Mis papas me dijeron que no podían hablar la lengua. Que tenían que hablar en reuniones secretas por las noches, y aun así llegaba el ejército.12

(Male participant, 50-65 years)

No (0.5) lo podías hablar. Te castigaban. Hasta murieron personas.13

(Female participant, 65+ years)

‘Los otros grupos pudieron esconder, escabullirse. Tenían montañas (0.5) bosques (0.2) donde esconderse. ¿Y nosotros? Nosotros siempre estábamos ahí, ahí en la vista del gobierno. No pudimos huir. No pudimos esconder. Nuestros territorios siempre estaban muy visibles.’14

(Male participant, 50-65 years)

The two younger groups provided slightly different visions of how the language was lost. The 36-50 group expressed that the government was the primary actor in the loss of the language but that the older generations could have passed on the language in secret. They even supposed that the generation that is currently dying may contain someone how knows the language completely but given that that person never went public about their knowledge, the language is as good as dead. The youngest generation also noted that the government was the principal cause of the language loss but also indicated that the older generations perhaps could have done more to covertly pass on the language - that perhaps the language didn’t really die when everyone said it did, and that because of the shame associated with speaking Pijao, they were afraid of passing it on.

DISCUSSION: ON THE CAUSES AND EFFECTS OF THE PIJAO LINGUICIDE

The opinions expressed regarding the loss of the Pijao language approximate the argument between Ladefoged (1992) and Dorian (1993), and demonstrate the murkiness of the debate regarding agency in language loss. The level of government versus Pijao agency in the language loss correlates to the quantity of Pijao words available to the age group. The older generations all have a greater command of Pijao words and directly blame the government, church and armed forces for the loss of the language. Similar to the views expressed by Dorian, they assert that the language was lost as a result of armed coercion and that they had no agency in the act. As a disadvantaged group, they expressed the choice of losing the language or speaking the language and suffer reprisals. However, the younger groups cast that into doubt. These groups have increasingly limited knowledge of Pijao words and level the accusation that even though the government did prohibit the use of the language, the older generations have a knowledge of the language that is not being passed on and even during the time of the governmental reprisals there was choice involved (similar to the argument made by Ladefoged, 1992). These younger groups do, however, acknowledge that the older groups have serious inhibitions about sharing the language, given their traumatic involvement in the enactment of the Pijao linguicide; but assert that this needs to be overcome for the greater good of the Pijao people.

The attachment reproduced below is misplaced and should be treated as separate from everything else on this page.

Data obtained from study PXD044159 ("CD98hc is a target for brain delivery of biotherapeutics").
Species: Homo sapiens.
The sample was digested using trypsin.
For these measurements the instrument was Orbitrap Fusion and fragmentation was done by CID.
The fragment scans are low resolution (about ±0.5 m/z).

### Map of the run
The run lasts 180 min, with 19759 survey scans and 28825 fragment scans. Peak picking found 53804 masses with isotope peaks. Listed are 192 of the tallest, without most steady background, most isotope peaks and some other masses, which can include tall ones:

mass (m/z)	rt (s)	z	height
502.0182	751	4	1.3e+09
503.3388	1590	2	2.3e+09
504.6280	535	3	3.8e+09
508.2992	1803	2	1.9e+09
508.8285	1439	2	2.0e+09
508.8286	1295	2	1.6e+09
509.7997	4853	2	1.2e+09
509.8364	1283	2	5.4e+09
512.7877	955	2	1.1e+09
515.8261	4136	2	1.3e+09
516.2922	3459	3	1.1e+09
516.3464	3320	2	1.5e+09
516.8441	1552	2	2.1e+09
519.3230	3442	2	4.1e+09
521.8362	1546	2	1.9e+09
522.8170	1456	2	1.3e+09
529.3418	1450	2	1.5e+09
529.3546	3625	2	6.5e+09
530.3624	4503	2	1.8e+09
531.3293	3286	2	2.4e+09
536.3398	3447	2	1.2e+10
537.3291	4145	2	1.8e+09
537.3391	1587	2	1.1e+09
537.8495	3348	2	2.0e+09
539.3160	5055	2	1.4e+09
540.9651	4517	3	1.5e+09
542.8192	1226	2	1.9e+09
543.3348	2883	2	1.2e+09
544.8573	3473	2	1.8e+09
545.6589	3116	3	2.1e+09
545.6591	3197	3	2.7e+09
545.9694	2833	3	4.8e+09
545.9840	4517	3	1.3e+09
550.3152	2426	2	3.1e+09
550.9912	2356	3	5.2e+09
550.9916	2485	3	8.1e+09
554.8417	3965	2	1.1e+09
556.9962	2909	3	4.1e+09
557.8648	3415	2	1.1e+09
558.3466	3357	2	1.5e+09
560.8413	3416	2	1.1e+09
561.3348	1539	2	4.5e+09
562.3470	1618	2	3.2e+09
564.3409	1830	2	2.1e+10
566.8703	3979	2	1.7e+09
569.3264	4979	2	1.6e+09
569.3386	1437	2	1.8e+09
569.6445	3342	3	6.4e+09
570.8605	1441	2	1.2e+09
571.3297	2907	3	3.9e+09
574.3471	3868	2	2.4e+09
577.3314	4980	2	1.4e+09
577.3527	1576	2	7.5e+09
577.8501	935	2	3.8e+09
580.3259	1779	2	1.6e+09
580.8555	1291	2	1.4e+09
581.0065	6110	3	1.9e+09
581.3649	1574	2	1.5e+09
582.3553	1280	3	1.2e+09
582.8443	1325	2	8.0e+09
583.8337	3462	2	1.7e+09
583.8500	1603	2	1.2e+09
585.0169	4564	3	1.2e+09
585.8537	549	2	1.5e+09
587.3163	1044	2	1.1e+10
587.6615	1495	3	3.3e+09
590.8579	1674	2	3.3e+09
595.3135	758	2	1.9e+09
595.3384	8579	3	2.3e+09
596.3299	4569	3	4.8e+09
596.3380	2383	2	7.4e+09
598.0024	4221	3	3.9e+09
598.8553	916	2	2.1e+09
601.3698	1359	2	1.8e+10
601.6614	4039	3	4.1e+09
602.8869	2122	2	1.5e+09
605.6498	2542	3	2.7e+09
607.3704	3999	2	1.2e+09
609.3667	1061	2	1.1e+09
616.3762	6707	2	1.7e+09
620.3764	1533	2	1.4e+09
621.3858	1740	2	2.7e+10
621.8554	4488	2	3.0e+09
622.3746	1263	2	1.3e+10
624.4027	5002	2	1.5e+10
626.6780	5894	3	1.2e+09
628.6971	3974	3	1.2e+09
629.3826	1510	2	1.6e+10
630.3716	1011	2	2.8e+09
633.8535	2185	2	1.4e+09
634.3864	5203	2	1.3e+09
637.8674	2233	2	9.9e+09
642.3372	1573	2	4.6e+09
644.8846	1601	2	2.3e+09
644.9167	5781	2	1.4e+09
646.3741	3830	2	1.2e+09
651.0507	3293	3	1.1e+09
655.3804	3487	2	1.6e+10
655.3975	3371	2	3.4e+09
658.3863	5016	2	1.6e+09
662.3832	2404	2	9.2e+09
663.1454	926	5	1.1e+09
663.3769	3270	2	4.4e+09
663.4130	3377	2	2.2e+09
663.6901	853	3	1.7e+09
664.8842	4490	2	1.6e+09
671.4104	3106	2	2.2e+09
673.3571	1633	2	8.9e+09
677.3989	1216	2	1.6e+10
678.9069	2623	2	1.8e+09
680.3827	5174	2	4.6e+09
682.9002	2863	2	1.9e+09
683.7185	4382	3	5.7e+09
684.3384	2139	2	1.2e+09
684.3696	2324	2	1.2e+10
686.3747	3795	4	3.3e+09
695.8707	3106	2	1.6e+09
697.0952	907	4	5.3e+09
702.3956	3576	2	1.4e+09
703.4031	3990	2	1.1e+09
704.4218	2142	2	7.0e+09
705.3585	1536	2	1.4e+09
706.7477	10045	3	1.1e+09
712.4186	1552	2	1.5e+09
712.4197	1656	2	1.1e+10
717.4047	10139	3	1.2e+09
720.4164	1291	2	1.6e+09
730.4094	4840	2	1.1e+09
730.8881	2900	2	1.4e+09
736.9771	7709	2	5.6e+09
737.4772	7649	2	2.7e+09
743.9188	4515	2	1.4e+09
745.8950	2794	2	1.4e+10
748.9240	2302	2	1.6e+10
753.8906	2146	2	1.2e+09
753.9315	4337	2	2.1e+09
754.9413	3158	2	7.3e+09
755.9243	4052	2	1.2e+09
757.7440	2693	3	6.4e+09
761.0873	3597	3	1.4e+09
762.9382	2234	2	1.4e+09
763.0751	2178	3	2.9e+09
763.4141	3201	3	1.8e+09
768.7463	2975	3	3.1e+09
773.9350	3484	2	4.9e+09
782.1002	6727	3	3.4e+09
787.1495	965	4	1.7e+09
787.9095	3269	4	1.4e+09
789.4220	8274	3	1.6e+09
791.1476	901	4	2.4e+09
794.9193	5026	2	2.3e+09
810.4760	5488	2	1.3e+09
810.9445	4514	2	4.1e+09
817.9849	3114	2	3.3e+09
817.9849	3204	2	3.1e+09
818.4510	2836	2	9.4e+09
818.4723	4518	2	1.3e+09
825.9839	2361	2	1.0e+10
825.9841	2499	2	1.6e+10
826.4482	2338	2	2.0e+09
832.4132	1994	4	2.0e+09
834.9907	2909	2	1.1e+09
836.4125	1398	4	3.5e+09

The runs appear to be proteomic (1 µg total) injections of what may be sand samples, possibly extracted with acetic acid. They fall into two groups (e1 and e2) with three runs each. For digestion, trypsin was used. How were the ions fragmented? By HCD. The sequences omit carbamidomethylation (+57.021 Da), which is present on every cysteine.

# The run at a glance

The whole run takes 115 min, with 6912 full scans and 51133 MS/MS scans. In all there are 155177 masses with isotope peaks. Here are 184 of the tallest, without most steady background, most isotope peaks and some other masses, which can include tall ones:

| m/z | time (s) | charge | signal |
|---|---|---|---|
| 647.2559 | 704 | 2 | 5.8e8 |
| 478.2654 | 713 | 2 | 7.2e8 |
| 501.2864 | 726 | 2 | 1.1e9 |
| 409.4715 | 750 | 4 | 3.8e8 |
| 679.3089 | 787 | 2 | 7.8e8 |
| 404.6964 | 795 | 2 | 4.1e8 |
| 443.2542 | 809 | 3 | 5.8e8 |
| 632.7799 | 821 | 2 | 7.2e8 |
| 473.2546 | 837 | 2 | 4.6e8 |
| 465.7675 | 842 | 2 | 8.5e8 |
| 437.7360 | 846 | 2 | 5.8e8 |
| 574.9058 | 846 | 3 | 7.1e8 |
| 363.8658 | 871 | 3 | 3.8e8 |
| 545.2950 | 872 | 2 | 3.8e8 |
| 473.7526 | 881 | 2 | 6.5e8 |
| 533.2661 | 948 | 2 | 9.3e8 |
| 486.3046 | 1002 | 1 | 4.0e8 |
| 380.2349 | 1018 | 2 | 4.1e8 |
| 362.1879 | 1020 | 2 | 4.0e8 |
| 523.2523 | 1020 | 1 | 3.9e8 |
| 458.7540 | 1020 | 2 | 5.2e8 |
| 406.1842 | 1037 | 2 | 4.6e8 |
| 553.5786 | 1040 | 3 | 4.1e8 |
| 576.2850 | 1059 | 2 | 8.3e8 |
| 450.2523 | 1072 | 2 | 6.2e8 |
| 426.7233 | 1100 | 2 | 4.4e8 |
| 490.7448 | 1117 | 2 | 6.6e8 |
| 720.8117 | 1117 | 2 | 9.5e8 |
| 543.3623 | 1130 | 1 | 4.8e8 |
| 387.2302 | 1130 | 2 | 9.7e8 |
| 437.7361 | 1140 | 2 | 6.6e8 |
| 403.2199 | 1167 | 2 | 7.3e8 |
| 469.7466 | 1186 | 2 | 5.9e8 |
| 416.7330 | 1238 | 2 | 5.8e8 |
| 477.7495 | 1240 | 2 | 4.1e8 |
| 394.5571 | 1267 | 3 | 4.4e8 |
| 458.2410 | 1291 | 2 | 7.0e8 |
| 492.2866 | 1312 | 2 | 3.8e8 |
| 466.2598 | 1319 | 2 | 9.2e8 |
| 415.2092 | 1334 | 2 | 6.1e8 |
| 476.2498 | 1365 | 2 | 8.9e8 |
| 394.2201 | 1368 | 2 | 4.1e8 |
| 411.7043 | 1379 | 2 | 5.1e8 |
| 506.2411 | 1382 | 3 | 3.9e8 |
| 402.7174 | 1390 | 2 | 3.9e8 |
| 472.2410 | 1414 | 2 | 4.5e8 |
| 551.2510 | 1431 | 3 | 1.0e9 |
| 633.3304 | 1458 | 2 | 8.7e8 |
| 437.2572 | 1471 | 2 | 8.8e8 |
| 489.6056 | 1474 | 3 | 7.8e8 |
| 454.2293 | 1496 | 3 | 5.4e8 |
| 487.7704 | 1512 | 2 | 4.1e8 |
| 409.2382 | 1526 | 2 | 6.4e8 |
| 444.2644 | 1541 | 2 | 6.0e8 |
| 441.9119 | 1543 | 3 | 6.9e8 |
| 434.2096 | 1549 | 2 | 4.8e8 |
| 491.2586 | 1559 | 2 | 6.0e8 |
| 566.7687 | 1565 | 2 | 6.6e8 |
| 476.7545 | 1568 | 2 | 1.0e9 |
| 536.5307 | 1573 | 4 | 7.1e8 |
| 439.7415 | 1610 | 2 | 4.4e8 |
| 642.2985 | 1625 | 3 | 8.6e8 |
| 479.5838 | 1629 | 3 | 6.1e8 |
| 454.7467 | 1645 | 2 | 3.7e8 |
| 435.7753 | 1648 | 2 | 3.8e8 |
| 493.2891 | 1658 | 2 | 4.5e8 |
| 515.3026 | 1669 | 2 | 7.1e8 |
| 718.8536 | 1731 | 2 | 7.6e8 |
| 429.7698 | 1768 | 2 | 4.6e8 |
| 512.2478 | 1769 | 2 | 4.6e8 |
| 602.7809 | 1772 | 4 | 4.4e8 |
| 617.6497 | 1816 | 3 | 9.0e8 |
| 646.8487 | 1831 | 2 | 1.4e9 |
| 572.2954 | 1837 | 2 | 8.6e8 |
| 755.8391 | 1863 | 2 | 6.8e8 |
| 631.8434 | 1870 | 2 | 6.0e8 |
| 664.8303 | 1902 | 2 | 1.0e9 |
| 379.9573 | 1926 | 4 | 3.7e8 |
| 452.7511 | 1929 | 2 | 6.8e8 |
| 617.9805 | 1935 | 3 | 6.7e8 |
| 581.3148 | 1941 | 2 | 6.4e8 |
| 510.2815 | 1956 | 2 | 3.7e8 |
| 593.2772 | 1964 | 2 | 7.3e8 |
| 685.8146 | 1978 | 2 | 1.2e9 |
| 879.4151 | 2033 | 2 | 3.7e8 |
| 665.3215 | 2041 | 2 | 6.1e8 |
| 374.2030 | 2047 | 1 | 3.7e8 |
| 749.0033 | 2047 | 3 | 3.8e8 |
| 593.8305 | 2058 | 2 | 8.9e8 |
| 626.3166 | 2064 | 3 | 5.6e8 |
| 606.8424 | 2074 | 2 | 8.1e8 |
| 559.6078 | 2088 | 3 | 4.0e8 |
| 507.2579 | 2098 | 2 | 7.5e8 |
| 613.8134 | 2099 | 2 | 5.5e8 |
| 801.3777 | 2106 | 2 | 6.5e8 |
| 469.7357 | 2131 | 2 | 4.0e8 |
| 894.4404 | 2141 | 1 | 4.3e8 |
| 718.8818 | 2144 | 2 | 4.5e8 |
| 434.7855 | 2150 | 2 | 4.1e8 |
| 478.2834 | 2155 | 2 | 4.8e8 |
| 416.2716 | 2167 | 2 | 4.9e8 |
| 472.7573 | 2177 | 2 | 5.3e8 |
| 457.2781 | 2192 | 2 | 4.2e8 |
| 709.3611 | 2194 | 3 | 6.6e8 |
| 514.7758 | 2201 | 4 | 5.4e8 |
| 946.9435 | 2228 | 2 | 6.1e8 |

This leads to a tentative hypothesis regarding the loss of the Pijao language in Natagaima. Many of the older participants made reference to the other indigenous groups of the country maintaining their language through their ability to either hide from the authorities or through the benefit of geographic distance from major population centres - a luxury not afforded to the Pijao. Prior to 1991, as mentioned earlier, speaking an indigenous language was prohibited in all but the most remote areas of the country. However, Tolima, being in the centre of Colombia, is not at all remote and while it does have mountains and forests, it is largely a grassy valley. The geography of Tolima, in tandem with the Pijao Confederation’s relative proximity to major urban centres such as Ibagué and Neiva, means that the Pijao could never have been regarded as residing in a remote section of the country. Thus, they were at no moment exempt from the linguistic legislation of the era, and this means that they were to be targeted by linguicide. While the Pijao were able to resist the brunt of the linguicide for quite some time, thanks in part to hiding their language in the more remote parts of Tolima (e.g. the mountains of Ortega and the more remote parts of Rioblanco) but generally due to the constant warfare they maintained with the government of the day; the Pijao language was lost during the middle to late 20th centry. This coincides with another extremely important event in the event of the Pijao - the creation of the reserves and recognized indigenous communities.